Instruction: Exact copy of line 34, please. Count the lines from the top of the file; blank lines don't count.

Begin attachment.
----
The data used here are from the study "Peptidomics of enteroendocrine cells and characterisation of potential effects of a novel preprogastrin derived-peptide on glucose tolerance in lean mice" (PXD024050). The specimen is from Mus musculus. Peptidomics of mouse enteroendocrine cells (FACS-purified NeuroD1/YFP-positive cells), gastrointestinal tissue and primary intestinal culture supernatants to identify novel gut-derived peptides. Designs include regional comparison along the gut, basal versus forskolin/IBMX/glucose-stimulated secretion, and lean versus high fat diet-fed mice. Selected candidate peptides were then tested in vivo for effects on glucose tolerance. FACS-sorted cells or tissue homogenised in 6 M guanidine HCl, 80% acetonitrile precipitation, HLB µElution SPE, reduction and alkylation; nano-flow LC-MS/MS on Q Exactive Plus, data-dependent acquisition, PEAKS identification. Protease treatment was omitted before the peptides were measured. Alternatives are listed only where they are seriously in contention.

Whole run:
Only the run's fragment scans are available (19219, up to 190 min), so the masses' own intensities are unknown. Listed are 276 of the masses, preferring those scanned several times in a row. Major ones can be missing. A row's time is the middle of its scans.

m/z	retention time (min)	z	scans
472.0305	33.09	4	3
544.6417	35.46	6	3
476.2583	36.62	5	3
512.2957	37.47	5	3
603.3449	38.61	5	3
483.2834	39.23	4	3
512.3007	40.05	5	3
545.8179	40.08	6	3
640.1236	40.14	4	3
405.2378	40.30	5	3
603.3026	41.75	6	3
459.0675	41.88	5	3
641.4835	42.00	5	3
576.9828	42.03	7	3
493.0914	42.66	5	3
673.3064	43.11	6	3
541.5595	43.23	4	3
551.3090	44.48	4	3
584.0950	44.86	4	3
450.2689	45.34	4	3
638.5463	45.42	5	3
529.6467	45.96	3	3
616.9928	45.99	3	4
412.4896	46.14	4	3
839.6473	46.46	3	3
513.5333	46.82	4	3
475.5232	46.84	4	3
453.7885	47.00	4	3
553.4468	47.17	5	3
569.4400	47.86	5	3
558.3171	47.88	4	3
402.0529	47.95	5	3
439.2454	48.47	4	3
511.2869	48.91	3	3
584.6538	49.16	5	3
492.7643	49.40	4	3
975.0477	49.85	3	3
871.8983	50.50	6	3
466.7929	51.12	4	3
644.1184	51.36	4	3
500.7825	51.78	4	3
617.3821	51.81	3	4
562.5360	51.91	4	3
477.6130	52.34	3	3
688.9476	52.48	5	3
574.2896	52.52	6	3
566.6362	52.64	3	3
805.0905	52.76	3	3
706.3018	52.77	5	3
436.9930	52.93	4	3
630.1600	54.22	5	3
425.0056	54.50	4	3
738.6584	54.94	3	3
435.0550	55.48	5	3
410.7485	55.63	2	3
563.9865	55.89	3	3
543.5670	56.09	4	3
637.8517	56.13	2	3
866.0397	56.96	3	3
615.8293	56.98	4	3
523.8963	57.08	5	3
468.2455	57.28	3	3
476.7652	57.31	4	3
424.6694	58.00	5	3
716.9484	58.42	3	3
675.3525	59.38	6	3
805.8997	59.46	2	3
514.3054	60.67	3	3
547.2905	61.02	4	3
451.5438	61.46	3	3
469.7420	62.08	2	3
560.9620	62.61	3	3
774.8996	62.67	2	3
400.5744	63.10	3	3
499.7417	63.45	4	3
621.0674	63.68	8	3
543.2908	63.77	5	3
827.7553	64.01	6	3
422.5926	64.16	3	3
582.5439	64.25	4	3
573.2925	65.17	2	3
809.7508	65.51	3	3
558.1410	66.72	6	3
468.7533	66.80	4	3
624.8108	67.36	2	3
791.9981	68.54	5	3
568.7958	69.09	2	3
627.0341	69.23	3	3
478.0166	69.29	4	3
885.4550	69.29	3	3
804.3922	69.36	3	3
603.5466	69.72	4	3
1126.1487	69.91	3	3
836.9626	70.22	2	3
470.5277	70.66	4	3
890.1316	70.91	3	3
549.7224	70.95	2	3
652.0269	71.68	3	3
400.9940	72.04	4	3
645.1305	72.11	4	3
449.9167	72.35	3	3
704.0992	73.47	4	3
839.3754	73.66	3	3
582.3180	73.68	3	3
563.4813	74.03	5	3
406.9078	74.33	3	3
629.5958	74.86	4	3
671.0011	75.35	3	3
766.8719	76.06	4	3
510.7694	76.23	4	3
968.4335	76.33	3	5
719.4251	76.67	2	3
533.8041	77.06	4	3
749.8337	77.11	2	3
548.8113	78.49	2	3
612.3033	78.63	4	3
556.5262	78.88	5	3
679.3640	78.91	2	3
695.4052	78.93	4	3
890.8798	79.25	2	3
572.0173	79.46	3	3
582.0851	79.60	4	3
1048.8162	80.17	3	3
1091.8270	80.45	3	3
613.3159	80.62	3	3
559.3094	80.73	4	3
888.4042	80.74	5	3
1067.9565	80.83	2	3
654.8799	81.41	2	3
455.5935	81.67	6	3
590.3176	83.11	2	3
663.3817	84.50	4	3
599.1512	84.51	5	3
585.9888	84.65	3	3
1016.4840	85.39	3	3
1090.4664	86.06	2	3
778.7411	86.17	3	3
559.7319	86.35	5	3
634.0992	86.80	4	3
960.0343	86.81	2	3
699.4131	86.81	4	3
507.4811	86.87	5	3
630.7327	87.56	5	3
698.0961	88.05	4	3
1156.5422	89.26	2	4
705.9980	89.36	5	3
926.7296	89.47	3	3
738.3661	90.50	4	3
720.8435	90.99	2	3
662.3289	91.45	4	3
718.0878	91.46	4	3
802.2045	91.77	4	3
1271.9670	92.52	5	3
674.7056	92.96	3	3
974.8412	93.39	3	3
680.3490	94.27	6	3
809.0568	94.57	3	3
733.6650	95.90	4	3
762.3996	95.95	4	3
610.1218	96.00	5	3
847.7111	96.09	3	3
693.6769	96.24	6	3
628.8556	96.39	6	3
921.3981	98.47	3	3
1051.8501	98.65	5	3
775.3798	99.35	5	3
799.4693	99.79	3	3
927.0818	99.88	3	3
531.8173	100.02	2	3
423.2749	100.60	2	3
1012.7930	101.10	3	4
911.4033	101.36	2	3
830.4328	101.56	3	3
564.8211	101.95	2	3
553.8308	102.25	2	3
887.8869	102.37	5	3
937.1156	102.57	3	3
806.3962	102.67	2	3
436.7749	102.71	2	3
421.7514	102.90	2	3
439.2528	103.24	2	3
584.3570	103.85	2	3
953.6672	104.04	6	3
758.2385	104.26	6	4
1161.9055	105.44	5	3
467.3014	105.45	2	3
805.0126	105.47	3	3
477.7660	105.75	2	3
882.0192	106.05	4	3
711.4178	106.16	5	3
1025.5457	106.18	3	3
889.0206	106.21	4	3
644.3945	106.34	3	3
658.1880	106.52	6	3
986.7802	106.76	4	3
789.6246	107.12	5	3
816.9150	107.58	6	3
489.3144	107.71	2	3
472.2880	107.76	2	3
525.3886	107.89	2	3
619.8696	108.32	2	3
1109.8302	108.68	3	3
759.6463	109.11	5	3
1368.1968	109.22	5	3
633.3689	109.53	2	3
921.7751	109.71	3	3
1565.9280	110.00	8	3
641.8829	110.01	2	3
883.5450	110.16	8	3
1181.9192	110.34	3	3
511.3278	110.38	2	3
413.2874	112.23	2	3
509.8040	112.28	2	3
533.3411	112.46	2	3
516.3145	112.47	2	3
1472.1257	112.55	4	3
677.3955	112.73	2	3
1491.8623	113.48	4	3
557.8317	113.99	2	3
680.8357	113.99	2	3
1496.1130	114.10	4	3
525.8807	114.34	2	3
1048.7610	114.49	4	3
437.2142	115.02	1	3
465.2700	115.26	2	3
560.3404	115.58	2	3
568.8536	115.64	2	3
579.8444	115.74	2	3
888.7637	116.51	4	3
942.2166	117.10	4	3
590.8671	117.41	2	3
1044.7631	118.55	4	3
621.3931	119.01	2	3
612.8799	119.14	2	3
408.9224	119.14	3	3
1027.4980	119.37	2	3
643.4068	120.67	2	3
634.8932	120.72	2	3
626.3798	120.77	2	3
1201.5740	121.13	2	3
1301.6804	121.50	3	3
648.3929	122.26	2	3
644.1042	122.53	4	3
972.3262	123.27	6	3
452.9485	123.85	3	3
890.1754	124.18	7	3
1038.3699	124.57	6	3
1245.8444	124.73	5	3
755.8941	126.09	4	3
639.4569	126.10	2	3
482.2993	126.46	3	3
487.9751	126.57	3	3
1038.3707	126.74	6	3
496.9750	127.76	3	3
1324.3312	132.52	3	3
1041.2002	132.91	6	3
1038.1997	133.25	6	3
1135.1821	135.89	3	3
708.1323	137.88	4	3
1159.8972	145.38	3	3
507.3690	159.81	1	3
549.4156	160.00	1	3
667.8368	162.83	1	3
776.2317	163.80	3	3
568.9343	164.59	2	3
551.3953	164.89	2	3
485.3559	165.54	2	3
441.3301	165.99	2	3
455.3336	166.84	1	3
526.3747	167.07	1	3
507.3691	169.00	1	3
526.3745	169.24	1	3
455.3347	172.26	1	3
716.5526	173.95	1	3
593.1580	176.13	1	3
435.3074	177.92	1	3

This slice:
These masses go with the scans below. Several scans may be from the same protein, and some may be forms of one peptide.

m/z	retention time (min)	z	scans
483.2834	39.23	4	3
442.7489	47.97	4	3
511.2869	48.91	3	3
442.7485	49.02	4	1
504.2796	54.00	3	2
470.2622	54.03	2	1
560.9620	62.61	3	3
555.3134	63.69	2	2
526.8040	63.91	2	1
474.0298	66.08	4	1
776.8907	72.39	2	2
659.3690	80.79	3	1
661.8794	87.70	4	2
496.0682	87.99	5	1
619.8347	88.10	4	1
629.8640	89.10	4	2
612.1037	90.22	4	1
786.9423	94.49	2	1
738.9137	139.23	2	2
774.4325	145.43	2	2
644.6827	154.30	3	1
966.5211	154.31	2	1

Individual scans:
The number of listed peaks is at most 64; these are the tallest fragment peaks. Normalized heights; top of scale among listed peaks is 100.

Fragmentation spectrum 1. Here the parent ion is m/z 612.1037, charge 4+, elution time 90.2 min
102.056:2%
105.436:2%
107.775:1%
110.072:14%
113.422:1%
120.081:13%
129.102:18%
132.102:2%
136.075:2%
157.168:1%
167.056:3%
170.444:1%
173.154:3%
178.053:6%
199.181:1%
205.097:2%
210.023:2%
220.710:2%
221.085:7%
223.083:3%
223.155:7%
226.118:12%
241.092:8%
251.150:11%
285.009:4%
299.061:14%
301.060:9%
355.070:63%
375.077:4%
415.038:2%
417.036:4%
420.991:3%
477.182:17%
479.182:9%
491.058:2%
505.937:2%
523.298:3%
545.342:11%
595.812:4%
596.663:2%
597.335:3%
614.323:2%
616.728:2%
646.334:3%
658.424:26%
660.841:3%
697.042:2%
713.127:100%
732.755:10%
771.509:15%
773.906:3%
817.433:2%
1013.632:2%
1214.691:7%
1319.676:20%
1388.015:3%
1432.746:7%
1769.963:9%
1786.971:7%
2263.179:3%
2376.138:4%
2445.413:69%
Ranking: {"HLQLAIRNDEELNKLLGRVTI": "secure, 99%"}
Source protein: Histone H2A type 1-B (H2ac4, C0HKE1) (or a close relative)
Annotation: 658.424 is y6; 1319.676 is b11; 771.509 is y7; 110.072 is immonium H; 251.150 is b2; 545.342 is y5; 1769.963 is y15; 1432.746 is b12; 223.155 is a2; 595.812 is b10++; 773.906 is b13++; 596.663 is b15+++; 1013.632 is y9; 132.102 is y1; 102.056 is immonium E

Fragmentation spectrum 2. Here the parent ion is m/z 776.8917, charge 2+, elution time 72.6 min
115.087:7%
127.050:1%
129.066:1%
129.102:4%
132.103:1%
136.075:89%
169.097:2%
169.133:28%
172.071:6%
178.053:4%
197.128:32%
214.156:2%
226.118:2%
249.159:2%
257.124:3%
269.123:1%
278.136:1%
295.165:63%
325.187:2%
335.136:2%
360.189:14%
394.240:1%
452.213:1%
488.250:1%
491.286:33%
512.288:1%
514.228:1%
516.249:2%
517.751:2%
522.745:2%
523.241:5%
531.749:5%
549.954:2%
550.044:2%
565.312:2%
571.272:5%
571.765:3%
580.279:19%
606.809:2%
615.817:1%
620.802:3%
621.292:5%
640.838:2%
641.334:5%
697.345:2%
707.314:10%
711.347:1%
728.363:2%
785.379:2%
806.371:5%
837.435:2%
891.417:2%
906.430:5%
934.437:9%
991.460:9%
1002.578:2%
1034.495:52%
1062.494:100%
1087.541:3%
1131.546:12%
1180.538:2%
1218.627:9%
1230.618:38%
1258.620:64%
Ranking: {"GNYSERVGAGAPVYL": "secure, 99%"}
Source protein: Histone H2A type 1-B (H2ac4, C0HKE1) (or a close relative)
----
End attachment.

569.4400	47.86	5	3